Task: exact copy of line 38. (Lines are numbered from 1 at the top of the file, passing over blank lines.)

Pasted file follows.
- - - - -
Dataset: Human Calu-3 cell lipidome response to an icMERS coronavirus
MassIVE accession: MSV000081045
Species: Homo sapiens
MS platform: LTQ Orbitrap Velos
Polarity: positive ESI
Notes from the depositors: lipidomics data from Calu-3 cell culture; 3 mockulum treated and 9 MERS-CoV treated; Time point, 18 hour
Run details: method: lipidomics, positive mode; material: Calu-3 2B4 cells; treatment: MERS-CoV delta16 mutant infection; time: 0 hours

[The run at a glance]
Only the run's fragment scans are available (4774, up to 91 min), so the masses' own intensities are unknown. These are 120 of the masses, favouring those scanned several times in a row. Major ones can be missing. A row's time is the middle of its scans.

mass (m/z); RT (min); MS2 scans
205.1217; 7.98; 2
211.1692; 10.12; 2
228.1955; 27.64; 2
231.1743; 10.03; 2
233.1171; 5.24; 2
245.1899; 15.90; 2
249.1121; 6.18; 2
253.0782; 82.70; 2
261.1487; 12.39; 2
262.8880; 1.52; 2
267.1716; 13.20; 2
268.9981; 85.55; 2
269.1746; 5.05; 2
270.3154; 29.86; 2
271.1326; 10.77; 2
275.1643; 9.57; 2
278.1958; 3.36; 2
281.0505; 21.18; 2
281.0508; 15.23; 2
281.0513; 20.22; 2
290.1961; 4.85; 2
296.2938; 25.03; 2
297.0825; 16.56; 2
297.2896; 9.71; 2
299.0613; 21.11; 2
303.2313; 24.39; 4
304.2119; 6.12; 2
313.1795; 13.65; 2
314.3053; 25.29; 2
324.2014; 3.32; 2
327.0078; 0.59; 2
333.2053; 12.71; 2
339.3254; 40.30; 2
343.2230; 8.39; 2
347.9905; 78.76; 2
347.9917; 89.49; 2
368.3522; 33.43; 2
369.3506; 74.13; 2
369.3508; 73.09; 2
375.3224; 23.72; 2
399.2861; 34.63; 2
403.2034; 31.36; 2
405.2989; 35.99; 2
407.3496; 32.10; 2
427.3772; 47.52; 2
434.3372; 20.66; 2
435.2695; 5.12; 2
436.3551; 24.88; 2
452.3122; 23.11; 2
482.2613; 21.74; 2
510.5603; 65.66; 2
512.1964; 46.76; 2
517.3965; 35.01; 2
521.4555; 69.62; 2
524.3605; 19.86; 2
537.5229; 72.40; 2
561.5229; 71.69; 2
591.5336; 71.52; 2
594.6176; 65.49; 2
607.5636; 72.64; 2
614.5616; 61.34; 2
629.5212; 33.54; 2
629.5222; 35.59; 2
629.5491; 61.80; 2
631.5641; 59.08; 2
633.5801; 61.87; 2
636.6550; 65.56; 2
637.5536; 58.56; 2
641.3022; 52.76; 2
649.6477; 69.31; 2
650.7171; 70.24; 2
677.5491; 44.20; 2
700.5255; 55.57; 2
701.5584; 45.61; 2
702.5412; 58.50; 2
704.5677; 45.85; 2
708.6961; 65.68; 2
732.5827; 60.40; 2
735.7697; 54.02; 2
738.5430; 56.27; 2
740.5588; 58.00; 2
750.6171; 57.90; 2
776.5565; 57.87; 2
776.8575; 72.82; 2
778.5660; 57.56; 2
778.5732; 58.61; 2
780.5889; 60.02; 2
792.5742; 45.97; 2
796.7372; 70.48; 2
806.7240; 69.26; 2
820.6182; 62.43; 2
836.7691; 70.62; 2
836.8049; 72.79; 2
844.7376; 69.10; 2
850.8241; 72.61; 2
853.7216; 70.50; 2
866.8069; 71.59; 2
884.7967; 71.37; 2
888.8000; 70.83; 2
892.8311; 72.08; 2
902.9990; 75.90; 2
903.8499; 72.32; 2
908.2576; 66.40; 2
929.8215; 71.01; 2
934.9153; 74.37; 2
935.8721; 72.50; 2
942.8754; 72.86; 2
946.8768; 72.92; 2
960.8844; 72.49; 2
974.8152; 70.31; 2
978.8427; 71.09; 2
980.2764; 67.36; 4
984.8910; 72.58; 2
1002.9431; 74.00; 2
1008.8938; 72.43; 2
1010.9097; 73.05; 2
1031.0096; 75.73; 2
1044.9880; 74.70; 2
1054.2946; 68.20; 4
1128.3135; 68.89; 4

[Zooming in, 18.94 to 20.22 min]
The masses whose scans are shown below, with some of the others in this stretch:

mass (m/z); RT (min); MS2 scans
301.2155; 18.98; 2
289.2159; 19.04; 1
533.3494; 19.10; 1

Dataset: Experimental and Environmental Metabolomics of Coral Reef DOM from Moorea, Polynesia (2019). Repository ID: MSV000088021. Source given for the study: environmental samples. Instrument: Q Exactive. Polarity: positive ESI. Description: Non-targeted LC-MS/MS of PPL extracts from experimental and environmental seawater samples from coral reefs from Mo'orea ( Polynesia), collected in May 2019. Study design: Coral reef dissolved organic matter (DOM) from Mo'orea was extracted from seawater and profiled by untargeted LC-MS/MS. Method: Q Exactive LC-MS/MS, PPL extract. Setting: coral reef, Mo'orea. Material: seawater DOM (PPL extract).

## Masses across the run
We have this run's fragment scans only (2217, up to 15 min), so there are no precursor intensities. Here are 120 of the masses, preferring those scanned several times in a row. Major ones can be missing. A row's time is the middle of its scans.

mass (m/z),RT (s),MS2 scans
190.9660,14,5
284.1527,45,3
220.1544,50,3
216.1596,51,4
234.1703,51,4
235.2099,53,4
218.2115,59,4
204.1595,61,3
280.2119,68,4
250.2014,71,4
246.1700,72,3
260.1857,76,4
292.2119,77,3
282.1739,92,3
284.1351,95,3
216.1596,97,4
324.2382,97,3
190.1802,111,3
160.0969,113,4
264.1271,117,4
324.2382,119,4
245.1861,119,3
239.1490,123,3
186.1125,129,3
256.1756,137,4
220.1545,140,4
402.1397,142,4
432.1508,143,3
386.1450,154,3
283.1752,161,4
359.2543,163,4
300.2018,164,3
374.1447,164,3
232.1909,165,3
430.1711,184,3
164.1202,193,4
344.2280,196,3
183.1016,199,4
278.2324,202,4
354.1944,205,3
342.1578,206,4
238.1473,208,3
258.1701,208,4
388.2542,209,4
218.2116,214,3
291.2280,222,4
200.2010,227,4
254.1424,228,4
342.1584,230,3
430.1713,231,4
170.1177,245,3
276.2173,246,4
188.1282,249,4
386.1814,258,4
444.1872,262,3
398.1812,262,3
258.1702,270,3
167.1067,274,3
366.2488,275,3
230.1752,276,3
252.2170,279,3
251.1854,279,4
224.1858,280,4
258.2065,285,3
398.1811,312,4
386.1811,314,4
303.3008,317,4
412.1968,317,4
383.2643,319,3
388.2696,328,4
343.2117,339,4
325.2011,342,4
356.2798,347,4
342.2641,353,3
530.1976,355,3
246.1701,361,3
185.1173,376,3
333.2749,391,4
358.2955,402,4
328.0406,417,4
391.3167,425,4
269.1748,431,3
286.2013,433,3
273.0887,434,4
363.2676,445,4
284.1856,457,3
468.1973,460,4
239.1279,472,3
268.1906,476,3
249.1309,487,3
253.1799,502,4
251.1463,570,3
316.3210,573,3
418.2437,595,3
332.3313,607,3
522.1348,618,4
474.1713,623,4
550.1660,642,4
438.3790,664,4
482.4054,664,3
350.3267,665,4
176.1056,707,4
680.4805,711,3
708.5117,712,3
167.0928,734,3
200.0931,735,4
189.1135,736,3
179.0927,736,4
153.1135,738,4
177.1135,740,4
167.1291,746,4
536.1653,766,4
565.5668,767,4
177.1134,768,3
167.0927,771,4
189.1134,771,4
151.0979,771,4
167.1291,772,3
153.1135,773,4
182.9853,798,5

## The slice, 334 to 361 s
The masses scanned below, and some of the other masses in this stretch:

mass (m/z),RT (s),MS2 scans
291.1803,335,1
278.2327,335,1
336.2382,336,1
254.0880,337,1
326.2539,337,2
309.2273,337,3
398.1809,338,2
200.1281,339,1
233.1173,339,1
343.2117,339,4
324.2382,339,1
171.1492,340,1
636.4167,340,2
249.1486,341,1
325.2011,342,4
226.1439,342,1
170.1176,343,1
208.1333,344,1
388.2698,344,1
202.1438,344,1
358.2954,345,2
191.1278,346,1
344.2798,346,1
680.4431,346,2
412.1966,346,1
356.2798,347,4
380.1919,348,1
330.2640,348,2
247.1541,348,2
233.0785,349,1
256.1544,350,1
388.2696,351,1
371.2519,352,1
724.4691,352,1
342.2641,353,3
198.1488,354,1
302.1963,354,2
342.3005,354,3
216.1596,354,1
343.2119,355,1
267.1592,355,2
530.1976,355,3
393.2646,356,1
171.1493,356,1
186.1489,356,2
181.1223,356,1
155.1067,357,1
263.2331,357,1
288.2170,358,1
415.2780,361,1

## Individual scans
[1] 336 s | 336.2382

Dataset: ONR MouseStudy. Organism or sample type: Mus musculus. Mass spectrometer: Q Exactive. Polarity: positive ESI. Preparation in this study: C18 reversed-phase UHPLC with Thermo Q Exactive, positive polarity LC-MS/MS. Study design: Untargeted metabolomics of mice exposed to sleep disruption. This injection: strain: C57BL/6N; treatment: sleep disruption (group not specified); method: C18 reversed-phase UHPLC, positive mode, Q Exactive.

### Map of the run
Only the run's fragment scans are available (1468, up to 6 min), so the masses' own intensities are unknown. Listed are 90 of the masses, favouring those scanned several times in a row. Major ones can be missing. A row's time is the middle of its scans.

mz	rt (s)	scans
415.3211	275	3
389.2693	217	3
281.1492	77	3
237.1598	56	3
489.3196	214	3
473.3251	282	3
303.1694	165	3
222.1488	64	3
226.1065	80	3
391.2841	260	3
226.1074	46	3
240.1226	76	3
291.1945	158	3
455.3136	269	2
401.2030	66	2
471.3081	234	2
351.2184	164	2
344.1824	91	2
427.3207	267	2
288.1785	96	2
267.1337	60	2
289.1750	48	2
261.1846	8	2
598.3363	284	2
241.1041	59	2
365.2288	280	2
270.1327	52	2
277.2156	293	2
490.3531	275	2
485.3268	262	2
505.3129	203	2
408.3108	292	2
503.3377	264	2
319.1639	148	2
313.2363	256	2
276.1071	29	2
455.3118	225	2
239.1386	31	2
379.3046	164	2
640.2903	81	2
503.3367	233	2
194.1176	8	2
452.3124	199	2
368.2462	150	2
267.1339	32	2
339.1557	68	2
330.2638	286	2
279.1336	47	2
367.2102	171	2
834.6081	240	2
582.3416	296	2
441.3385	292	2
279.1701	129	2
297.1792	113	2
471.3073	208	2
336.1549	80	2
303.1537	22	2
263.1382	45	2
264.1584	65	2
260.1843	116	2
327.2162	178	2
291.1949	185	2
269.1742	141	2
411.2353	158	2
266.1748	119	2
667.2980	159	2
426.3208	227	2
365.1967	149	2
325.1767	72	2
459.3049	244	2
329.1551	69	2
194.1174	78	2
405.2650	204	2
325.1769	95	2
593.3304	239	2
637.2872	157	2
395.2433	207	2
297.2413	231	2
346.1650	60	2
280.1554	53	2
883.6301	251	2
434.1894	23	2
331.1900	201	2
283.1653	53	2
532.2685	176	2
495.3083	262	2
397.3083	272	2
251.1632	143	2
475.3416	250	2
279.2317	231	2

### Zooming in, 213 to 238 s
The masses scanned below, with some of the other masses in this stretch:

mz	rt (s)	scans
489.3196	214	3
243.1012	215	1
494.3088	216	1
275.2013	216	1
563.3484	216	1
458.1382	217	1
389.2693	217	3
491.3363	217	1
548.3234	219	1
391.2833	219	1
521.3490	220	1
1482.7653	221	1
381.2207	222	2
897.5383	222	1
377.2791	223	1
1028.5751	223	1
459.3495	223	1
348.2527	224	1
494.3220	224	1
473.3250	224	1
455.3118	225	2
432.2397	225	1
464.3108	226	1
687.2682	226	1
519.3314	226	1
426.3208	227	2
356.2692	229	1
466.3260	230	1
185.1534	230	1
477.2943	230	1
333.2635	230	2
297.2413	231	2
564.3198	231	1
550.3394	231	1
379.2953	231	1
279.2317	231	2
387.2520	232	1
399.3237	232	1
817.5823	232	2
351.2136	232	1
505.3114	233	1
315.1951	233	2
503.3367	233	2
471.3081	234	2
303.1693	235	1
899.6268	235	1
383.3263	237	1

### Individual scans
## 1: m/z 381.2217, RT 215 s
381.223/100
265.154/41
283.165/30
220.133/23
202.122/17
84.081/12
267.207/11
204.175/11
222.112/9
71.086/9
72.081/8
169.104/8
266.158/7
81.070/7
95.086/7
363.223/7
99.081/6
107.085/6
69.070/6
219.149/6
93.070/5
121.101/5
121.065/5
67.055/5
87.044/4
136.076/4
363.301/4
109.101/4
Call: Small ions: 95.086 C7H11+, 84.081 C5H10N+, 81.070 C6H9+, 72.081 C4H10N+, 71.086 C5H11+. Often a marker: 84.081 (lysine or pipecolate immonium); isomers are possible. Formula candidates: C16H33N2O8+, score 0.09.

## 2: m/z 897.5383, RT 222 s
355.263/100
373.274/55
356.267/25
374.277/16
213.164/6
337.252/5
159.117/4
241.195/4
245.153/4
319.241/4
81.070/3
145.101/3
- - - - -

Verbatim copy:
313.1795; 13.65; 2